Pocket of Faces

October 10, 2017
By King_James_III BRONZE, Temperance, Michigan
King_James_III BRONZE, Temperance, Michigan
2 articles 0 photos 0 comments

Favorite Quote:
I still like food.

“Wow, you changed a lot!”
“Is that a good thing or a bad thing?”
“It’s a good thing!”

I realized things had finally changed when people stopped recognizing me after a single year had passed, or even just the summer. Granted, the change was nothing if not drastic, but the shock still sneaks up when I tap someone on the shoulder and they give me a blank stare for half a second before recognizing the face in front of them.  I never forget, though, the years that had passed to bring me there.

A stack of school IDs sit in the top pocket of my backpack, each one a bit different, with every grade growing a little bit taller and a little bit older. Each year the squeak of my shoes echoes on the white tiles of the cafeteria floor as I walk towards the camera that will capture the face for my ID for the next year. The nerves always got to me; the knowledge that school would be upon me in a matter of days would always spring upon me in the most fleeting of moments, and a murmuring sense of unease would haunt the hours after.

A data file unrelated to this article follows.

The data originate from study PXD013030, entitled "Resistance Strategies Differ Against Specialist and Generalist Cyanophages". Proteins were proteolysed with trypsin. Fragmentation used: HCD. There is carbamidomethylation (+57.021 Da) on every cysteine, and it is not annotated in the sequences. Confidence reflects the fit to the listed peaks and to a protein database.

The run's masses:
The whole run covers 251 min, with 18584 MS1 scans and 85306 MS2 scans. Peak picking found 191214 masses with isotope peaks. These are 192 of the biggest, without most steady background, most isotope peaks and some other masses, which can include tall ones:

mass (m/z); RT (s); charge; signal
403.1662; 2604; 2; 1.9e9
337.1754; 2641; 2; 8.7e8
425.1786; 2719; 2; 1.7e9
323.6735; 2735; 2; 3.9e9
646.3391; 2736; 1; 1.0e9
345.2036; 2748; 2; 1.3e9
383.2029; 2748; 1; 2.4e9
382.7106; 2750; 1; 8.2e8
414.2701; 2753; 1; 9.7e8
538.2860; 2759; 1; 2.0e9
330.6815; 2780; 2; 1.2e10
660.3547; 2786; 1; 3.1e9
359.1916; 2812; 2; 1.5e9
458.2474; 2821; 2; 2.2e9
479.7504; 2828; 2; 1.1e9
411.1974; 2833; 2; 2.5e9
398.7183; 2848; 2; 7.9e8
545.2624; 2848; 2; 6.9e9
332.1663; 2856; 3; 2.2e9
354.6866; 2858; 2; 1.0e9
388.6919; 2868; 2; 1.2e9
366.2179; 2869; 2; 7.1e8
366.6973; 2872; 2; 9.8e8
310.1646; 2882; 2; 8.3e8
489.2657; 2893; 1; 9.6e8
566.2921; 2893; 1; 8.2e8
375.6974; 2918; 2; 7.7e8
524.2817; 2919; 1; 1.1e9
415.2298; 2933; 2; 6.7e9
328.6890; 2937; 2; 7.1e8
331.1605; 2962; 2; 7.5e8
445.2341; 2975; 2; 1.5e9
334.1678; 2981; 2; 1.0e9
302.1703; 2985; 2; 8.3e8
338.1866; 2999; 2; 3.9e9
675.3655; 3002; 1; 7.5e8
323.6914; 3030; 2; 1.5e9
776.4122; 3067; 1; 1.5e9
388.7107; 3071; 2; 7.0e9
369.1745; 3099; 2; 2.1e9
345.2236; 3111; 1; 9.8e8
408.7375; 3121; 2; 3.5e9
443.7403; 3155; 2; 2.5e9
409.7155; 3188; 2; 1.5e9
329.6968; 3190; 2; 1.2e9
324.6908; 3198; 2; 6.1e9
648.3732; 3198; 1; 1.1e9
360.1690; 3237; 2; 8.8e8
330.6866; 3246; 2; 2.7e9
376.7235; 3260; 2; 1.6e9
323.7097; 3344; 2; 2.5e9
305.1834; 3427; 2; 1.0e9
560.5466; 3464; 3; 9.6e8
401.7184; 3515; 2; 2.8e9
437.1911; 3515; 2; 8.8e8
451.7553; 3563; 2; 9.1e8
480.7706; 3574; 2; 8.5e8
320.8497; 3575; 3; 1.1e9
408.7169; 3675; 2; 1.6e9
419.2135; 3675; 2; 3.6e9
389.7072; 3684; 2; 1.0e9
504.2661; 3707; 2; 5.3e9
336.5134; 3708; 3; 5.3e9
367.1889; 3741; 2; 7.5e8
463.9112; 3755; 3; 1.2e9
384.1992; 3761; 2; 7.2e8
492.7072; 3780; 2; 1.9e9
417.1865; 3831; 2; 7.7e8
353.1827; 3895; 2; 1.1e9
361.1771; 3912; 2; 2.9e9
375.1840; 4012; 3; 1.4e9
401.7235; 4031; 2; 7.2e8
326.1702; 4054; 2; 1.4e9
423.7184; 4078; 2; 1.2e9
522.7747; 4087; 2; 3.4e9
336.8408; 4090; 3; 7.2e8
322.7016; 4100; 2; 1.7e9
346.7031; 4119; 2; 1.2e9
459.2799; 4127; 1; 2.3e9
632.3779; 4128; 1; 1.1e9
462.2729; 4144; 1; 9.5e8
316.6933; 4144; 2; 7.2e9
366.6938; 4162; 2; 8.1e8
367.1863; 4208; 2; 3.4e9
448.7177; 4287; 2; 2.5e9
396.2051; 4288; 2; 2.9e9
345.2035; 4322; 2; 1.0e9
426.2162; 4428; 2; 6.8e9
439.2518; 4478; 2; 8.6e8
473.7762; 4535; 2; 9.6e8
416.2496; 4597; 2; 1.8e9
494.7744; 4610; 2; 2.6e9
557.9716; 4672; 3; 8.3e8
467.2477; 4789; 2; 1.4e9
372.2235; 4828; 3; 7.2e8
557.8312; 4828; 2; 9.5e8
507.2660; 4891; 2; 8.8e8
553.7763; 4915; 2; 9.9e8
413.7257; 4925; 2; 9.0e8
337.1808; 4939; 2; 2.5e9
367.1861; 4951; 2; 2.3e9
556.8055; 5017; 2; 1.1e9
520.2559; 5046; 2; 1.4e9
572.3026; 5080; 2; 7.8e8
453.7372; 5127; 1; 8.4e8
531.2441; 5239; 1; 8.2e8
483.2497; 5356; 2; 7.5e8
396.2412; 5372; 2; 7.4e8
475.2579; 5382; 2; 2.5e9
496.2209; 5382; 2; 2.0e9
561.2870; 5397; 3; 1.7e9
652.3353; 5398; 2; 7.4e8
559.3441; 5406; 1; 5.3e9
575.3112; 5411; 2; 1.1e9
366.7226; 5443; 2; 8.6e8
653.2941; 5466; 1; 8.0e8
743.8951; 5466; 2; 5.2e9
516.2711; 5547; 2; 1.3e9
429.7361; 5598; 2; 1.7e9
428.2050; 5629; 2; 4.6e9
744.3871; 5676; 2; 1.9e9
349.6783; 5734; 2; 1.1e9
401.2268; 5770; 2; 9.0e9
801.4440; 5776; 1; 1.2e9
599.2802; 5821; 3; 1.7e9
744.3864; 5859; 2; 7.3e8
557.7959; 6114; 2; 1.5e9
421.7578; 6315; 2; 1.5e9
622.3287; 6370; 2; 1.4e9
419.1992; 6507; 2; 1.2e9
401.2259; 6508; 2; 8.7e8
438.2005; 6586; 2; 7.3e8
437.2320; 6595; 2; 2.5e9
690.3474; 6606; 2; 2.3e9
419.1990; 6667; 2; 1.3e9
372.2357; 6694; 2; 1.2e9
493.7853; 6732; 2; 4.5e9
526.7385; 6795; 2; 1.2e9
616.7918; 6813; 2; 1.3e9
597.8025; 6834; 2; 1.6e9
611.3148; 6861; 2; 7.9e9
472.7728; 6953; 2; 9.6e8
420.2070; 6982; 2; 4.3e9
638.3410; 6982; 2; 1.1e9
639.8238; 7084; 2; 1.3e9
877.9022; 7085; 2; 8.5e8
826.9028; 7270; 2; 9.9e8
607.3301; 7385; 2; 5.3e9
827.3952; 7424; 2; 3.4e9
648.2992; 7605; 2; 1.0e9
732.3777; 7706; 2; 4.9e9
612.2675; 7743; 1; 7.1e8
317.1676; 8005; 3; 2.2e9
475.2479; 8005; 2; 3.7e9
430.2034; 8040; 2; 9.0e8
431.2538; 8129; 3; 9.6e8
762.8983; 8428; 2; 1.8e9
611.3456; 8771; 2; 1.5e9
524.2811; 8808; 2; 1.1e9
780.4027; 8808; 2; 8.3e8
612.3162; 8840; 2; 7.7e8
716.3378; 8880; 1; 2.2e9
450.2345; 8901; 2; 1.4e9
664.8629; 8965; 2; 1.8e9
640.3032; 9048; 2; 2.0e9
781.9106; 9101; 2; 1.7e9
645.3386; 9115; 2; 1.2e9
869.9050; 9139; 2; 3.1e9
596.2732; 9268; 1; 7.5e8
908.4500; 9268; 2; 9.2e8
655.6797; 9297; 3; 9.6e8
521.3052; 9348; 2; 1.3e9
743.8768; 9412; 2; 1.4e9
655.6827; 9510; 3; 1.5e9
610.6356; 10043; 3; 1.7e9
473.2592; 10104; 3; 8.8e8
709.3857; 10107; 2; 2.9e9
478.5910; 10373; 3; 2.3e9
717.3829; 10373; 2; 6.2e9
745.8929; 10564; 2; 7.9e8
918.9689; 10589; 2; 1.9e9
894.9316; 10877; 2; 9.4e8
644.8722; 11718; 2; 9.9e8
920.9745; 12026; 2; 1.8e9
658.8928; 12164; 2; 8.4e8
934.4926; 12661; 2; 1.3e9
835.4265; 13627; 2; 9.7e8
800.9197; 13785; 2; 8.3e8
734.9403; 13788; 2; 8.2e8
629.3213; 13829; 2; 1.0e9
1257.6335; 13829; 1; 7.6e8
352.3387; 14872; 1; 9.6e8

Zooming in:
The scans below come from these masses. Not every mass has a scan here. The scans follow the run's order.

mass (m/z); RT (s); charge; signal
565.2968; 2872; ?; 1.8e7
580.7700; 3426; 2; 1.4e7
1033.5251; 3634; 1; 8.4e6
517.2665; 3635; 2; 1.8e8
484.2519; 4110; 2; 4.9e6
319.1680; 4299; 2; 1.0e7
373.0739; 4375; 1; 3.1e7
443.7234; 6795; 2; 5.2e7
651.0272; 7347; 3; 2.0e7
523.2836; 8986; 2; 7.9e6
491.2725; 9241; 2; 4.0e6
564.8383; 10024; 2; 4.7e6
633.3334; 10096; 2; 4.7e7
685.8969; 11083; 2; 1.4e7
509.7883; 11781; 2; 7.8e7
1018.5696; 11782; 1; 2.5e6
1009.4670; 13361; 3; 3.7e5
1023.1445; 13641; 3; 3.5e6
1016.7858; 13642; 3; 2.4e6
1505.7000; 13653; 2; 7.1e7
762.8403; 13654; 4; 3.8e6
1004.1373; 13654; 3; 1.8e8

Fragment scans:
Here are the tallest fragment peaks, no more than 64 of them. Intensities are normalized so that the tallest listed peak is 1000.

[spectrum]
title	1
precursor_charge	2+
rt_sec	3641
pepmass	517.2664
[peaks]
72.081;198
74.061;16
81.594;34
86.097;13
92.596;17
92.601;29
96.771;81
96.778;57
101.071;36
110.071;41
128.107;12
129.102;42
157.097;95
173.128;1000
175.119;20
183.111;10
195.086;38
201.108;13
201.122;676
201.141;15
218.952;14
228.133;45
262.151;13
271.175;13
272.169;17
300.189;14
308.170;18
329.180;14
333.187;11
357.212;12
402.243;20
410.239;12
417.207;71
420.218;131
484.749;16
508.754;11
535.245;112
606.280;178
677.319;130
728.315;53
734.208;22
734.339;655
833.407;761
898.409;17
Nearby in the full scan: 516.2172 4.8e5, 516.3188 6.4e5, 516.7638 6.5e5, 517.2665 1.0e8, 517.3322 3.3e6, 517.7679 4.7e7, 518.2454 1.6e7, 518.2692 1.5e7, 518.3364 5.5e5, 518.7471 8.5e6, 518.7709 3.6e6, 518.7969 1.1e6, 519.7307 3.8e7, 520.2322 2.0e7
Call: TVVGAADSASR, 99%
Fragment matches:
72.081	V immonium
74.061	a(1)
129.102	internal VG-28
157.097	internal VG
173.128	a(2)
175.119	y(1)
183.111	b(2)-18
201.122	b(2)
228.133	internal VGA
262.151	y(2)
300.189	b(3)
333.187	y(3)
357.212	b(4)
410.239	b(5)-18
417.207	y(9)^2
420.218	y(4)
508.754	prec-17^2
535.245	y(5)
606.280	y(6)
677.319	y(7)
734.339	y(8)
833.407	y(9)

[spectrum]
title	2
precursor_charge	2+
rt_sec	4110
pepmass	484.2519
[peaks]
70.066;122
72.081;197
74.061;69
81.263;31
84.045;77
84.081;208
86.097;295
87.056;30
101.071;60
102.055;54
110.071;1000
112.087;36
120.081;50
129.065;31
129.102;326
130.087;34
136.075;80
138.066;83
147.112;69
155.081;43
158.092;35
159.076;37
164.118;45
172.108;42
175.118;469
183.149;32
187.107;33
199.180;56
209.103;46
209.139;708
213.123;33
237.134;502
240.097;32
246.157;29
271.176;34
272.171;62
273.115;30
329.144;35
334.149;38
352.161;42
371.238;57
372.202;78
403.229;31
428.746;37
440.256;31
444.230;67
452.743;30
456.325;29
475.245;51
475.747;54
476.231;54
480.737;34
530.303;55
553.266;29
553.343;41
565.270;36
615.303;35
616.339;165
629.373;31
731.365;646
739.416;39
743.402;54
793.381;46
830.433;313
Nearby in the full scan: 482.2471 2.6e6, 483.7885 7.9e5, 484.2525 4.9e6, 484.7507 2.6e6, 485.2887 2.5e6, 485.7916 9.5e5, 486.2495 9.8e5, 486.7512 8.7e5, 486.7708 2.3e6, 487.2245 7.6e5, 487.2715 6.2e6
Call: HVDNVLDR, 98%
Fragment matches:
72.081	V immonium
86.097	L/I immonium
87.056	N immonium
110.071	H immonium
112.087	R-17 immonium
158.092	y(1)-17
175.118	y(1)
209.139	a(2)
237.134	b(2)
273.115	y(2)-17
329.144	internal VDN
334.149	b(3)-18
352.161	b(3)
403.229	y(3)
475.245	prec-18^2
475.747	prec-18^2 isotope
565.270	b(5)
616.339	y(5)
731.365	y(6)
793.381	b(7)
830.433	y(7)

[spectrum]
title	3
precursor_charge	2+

At grade six a look of faint apprehension seems to hide behind my smiling facade as I wait for the picture to be taken. At grade seven my white t-shirt doesn’t seem to be aligned with my head, the shirt lopsided and thrown on without any thought. In eighth grade I barely hide the grimace; with a mouth full of metal and a face full of fat there wasn’t much to be smiling about. Ninth grade was the year it started to change, with my braces off and my fat almost gone, a testament to the exercise I had struggled through every day over the summer. Tenth grade has a slightly fake-looking smile on his face just like the years before. The messy hair indicates that I hadn’t put much time into applying gel to keep it in place, and it seems very likely that I hadn’t even realized that it was the day to take pictures. Finally, the present, with a new hairstyle and contacts rendering me unidentifiable to those who used to know me.

As a whole I changed through the years so thoroughly that friends I’ve had for years startle when they hear my voice, and wonder for a split second who this person that greets them with such familiarity could be. After a second, recognition flares and they greet me, embarrassed by their strange lapse in memory. Sometimes I wonder what the future will hold, and if time’s influence will affect me more thoroughly than it already has.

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